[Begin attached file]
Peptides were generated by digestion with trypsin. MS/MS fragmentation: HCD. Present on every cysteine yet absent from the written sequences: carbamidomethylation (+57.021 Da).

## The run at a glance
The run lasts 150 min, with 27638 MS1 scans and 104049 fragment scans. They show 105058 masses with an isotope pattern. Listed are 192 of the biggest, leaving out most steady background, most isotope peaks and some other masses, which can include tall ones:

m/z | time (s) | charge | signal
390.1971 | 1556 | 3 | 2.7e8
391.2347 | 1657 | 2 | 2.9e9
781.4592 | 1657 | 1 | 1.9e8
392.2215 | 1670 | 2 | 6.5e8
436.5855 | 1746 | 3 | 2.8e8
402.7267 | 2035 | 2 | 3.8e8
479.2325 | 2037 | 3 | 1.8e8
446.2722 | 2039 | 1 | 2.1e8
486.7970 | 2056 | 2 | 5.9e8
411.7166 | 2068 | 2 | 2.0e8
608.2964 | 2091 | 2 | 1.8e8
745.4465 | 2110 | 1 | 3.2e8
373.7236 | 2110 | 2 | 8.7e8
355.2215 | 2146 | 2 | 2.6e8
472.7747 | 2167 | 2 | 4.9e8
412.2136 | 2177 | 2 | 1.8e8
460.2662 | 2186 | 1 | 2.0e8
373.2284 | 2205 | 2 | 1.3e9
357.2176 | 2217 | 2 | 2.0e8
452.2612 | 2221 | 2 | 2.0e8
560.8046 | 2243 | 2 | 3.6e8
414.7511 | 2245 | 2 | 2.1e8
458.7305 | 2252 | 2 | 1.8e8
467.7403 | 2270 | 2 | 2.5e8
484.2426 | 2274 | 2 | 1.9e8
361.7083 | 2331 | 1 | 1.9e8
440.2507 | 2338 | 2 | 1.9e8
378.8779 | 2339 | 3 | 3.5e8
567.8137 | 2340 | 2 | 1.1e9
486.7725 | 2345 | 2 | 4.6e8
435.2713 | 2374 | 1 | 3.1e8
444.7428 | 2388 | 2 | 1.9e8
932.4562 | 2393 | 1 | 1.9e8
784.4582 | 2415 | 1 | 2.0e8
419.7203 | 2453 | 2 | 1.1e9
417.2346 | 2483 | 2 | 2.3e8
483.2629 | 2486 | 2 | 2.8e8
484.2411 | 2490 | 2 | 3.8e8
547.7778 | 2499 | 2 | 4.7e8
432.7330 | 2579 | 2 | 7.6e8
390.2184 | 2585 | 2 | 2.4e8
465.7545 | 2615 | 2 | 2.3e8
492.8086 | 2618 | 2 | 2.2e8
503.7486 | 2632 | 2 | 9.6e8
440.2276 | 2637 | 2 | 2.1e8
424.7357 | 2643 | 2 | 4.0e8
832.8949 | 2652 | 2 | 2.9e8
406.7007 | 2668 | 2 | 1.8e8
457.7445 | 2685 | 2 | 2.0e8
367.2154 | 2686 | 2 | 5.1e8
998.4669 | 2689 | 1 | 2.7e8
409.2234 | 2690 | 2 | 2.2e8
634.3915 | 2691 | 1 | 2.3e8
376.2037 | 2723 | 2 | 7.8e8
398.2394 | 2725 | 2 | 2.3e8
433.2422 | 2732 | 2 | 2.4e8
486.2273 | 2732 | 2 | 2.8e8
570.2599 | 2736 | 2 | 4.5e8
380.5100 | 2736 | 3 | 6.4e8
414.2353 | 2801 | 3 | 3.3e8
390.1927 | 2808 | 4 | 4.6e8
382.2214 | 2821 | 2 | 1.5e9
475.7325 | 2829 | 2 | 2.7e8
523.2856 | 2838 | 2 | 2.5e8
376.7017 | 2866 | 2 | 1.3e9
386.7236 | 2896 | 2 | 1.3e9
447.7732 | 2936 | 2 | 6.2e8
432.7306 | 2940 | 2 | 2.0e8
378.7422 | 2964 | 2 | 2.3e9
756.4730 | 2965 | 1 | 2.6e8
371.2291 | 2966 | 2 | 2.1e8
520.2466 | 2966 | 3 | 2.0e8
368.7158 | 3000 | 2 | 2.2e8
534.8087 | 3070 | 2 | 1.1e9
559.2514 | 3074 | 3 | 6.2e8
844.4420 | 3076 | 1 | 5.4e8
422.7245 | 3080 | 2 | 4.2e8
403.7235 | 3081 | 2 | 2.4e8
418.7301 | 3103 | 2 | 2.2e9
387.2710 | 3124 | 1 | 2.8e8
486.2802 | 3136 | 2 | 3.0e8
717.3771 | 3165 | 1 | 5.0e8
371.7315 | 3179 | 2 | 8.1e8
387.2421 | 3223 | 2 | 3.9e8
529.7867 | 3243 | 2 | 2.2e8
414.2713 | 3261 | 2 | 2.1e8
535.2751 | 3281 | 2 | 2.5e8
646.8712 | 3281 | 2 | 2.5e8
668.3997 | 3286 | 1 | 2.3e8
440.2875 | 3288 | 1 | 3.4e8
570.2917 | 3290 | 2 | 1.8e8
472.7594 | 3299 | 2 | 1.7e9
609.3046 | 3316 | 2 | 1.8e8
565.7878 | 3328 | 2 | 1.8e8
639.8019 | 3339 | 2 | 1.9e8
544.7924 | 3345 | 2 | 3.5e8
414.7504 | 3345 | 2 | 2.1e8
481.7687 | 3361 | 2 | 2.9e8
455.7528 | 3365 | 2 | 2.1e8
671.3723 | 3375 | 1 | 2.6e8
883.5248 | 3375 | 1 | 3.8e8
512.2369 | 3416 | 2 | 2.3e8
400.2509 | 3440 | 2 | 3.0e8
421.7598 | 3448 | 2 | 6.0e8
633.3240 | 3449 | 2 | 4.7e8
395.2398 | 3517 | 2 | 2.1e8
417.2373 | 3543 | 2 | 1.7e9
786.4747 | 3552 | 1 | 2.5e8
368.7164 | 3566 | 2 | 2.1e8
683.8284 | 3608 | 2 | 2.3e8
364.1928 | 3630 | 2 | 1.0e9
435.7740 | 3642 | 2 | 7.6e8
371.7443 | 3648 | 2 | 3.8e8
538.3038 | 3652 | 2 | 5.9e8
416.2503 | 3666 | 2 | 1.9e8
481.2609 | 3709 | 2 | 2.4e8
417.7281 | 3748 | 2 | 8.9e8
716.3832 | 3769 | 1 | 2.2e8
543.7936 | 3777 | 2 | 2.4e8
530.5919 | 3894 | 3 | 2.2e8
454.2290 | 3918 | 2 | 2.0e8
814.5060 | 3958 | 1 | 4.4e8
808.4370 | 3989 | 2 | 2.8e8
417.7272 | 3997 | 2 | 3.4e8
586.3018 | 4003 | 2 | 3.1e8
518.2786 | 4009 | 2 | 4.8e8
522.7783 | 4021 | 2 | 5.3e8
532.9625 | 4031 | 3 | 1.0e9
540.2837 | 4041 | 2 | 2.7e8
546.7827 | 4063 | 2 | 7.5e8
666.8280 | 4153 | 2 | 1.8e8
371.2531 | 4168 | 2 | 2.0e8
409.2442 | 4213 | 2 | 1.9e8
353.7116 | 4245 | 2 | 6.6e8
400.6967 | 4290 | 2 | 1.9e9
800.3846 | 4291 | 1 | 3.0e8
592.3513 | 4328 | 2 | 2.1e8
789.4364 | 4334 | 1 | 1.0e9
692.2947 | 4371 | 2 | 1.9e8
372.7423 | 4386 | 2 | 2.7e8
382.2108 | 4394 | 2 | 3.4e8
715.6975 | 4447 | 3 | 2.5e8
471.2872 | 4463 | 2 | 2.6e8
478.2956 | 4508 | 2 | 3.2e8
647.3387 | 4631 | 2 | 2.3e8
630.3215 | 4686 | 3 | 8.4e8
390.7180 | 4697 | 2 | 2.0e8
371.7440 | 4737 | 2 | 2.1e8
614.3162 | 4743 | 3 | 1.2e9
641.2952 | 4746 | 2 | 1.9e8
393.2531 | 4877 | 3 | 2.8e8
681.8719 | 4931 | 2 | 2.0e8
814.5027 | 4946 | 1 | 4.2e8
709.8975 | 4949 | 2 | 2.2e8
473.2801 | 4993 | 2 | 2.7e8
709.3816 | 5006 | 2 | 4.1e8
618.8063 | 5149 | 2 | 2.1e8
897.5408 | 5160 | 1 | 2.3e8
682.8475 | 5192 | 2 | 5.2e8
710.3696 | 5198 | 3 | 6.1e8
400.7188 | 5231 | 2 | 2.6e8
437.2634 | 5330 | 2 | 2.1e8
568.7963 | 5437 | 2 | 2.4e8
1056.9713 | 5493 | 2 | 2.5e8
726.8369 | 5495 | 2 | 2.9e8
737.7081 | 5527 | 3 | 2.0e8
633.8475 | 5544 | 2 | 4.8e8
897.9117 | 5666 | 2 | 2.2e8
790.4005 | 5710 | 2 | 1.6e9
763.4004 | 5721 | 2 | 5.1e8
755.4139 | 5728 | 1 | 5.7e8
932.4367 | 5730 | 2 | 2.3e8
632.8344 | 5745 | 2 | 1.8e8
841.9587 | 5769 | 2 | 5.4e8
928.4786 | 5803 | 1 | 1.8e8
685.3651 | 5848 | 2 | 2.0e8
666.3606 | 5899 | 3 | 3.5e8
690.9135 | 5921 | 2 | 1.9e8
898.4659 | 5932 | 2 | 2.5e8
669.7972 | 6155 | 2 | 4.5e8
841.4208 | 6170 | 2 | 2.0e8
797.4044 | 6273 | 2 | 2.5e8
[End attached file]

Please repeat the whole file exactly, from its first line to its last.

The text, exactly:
Peptides were generated by digestion with trypsin. MS/MS fragmentation: HCD. Present on every cysteine yet absent from the written sequences: carbamidomethylation (+57.021 Da).

## The run at a glance
The run lasts 150 min, with 27638 MS1 scans and 104049 fragment scans. They show 105058 masses with an isotope pattern. Listed are 192 of the biggest, leaving out most steady background, most isotope peaks and some other masses, which can include tall ones:

m/z | time (s) | charge | signal
390.1971 | 1556 | 3 | 2.7e8
391.2347 | 1657 | 2 | 2.9e9
781.4592 | 1657 | 1 | 1.9e8
392.2215 | 1670 | 2 | 6.5e8
436.5855 | 1746 | 3 | 2.8e8
402.7267 | 2035 | 2 | 3.8e8
479.2325 | 2037 | 3 | 1.8e8
446.2722 | 2039 | 1 | 2.1e8
486.7970 | 2056 | 2 | 5.9e8
411.7166 | 2068 | 2 | 2.0e8
608.2964 | 2091 | 2 | 1.8e8
745.4465 | 2110 | 1 | 3.2e8
373.7236 | 2110 | 2 | 8.7e8
355.2215 | 2146 | 2 | 2.6e8
472.7747 | 2167 | 2 | 4.9e8
412.2136 | 2177 | 2 | 1.8e8
460.2662 | 2186 | 1 | 2.0e8
373.2284 | 2205 | 2 | 1.3e9
357.2176 | 2217 | 2 | 2.0e8
452.2612 | 2221 | 2 | 2.0e8
560.8046 | 2243 | 2 | 3.6e8
414.7511 | 2245 | 2 | 2.1e8
458.7305 | 2252 | 2 | 1.8e8
467.7403 | 2270 | 2 | 2.5e8
484.2426 | 2274 | 2 | 1.9e8
361.7083 | 2331 | 1 | 1.9e8
440.2507 | 2338 | 2 | 1.9e8
378.8779 | 2339 | 3 | 3.5e8
567.8137 | 2340 | 2 | 1.1e9
486.7725 | 2345 | 2 | 4.6e8
435.2713 | 2374 | 1 | 3.1e8
444.7428 | 2388 | 2 | 1.9e8
932.4562 | 2393 | 1 | 1.9e8
784.4582 | 2415 | 1 | 2.0e8
419.7203 | 2453 | 2 | 1.1e9
417.2346 | 2483 | 2 | 2.3e8
483.2629 | 2486 | 2 | 2.8e8
484.2411 | 2490 | 2 | 3.8e8
547.7778 | 2499 | 2 | 4.7e8
432.7330 | 2579 | 2 | 7.6e8
390.2184 | 2585 | 2 | 2.4e8
465.7545 | 2615 | 2 | 2.3e8
492.8086 | 2618 | 2 | 2.2e8
503.7486 | 2632 | 2 | 9.6e8
440.2276 | 2637 | 2 | 2.1e8
424.7357 | 2643 | 2 | 4.0e8
832.8949 | 2652 | 2 | 2.9e8
406.7007 | 2668 | 2 | 1.8e8
457.7445 | 2685 | 2 | 2.0e8
367.2154 | 2686 | 2 | 5.1e8
998.4669 | 2689 | 1 | 2.7e8
409.2234 | 2690 | 2 | 2.2e8
634.3915 | 2691 | 1 | 2.3e8
376.2037 | 2723 | 2 | 7.8e8
398.2394 | 2725 | 2 | 2.3e8
433.2422 | 2732 | 2 | 2.4e8
486.2273 | 2732 | 2 | 2.8e8
570.2599 | 2736 | 2 | 4.5e8
380.5100 | 2736 | 3 | 6.4e8
414.2353 | 2801 | 3 | 3.3e8
390.1927 | 2808 | 4 | 4.6e8
382.2214 | 2821 | 2 | 1.5e9
475.7325 | 2829 | 2 | 2.7e8
523.2856 | 2838 | 2 | 2.5e8
376.7017 | 2866 | 2 | 1.3e9
386.7236 | 2896 | 2 | 1.3e9
447.7732 | 2936 | 2 | 6.2e8
432.7306 | 2940 | 2 | 2.0e8
378.7422 | 2964 | 2 | 2.3e9
756.4730 | 2965 | 1 | 2.6e8
371.2291 | 2966 | 2 | 2.1e8
520.2466 | 2966 | 3 | 2.0e8
368.7158 | 3000 | 2 | 2.2e8
534.8087 | 3070 | 2 | 1.1e9
559.2514 | 3074 | 3 | 6.2e8
844.4420 | 3076 | 1 | 5.4e8
422.7245 | 3080 | 2 | 4.2e8
403.7235 | 3081 | 2 | 2.4e8
418.7301 | 3103 | 2 | 2.2e9
387.2710 | 3124 | 1 | 2.8e8
486.2802 | 3136 | 2 | 3.0e8
717.3771 | 3165 | 1 | 5.0e8
371.7315 | 3179 | 2 | 8.1e8
387.2421 | 3223 | 2 | 3.9e8
529.7867 | 3243 | 2 | 2.2e8
414.2713 | 3261 | 2 | 2.1e8
535.2751 | 3281 | 2 | 2.5e8
646.8712 | 3281 | 2 | 2.5e8
668.3997 | 3286 | 1 | 2.3e8
440.2875 | 3288 | 1 | 3.4e8
570.2917 | 3290 | 2 | 1.8e8
472.7594 | 3299 | 2 | 1.7e9
609.3046 | 3316 | 2 | 1.8e8
565.7878 | 3328 | 2 | 1.8e8
639.8019 | 3339 | 2 | 1.9e8
544.7924 | 3345 | 2 | 3.5e8
414.7504 | 3345 | 2 | 2.1e8
481.7687 | 3361 | 2 | 2.9e8
455.7528 | 3365 | 2 | 2.1e8
671.3723 | 3375 | 1 | 2.6e8
883.5248 | 3375 | 1 | 3.8e8
512.2369 | 3416 | 2 | 2.3e8
400.2509 | 3440 | 2 | 3.0e8
421.7598 | 3448 | 2 | 6.0e8
633.3240 | 3449 | 2 | 4.7e8
395.2398 | 3517 | 2 | 2.1e8
417.2373 | 3543 | 2 | 1.7e9
786.4747 | 3552 | 1 | 2.5e8
368.7164 | 3566 | 2 | 2.1e8
683.8284 | 3608 | 2 | 2.3e8
364.1928 | 3630 | 2 | 1.0e9
435.7740 | 3642 | 2 | 7.6e8
371.7443 | 3648 | 2 | 3.8e8
538.3038 | 3652 | 2 | 5.9e8
416.2503 | 3666 | 2 | 1.9e8
481.2609 | 3709 | 2 | 2.4e8
417.7281 | 3748 | 2 | 8.9e8
716.3832 | 3769 | 1 | 2.2e8
543.7936 | 3777 | 2 | 2.4e8
530.5919 | 3894 | 3 | 2.2e8
454.2290 | 3918 | 2 | 2.0e8
814.5060 | 3958 | 1 | 4.4e8
808.4370 | 3989 | 2 | 2.8e8
417.7272 | 3997 | 2 | 3.4e8
586.3018 | 4003 | 2 | 3.1e8
518.2786 | 4009 | 2 | 4.8e8
522.7783 | 4021 | 2 | 5.3e8
532.9625 | 4031 | 3 | 1.0e9
540.2837 | 4041 | 2 | 2.7e8
546.7827 | 4063 | 2 | 7.5e8
666.8280 | 4153 | 2 | 1.8e8
371.2531 | 4168 | 2 | 2.0e8
409.2442 | 4213 | 2 | 1.9e8
353.7116 | 4245 | 2 | 6.6e8
400.6967 | 4290 | 2 | 1.9e9
800.3846 | 4291 | 1 | 3.0e8
592.3513 | 4328 | 2 | 2.1e8
789.4364 | 4334 | 1 | 1.0e9
692.2947 | 4371 | 2 | 1.9e8
372.7423 | 4386 | 2 | 2.7e8
382.2108 | 4394 | 2 | 3.4e8
715.6975 | 4447 | 3 | 2.5e8
471.2872 | 4463 | 2 | 2.6e8
478.2956 | 4508 | 2 | 3.2e8
647.3387 | 4631 | 2 | 2.3e8
630.3215 | 4686 | 3 | 8.4e8
390.7180 | 4697 | 2 | 2.0e8
371.7440 | 4737 | 2 | 2.1e8
614.3162 | 4743 | 3 | 1.2e9
641.2952 | 4746 | 2 | 1.9e8
393.2531 | 4877 | 3 | 2.8e8
681.8719 | 4931 | 2 | 2.0e8
814.5027 | 4946 | 1 | 4.2e8
709.8975 | 4949 | 2 | 2.2e8
473.2801 | 4993 | 2 | 2.7e8
709.3816 | 5006 | 2 | 4.1e8
618.8063 | 5149 | 2 | 2.1e8
897.5408 | 5160 | 1 | 2.3e8
682.8475 | 5192 | 2 | 5.2e8
710.3696 | 5198 | 3 | 6.1e8
400.7188 | 5231 | 2 | 2.6e8
437.2634 | 5330 | 2 | 2.1e8
568.7963 | 5437 | 2 | 2.4e8
1056.9713 | 5493 | 2 | 2.5e8
726.8369 | 5495 | 2 | 2.9e8
737.7081 | 5527 | 3 | 2.0e8
633.8475 | 5544 | 2 | 4.8e8
897.9117 | 5666 | 2 | 2.2e8
790.4005 | 5710 | 2 | 1.6e9
763.4004 | 5721 | 2 | 5.1e8
755.4139 | 5728 | 1 | 5.7e8
932.4367 | 5730 | 2 | 2.3e8
632.8344 | 5745 | 2 | 1.8e8
841.9587 | 5769 | 2 | 5.4e8
928.4786 | 5803 | 1 | 1.8e8
685.3651 | 5848 | 2 | 2.0e8
666.3606 | 5899 | 3 | 3.5e8
690.9135 | 5921 | 2 | 1.9e8
898.4659 | 5932 | 2 | 2.5e8
669.7972 | 6155 | 2 | 4.5e8
841.4208 | 6170 | 2 | 2.0e8
797.4044 | 6273 | 2 | 2.5e8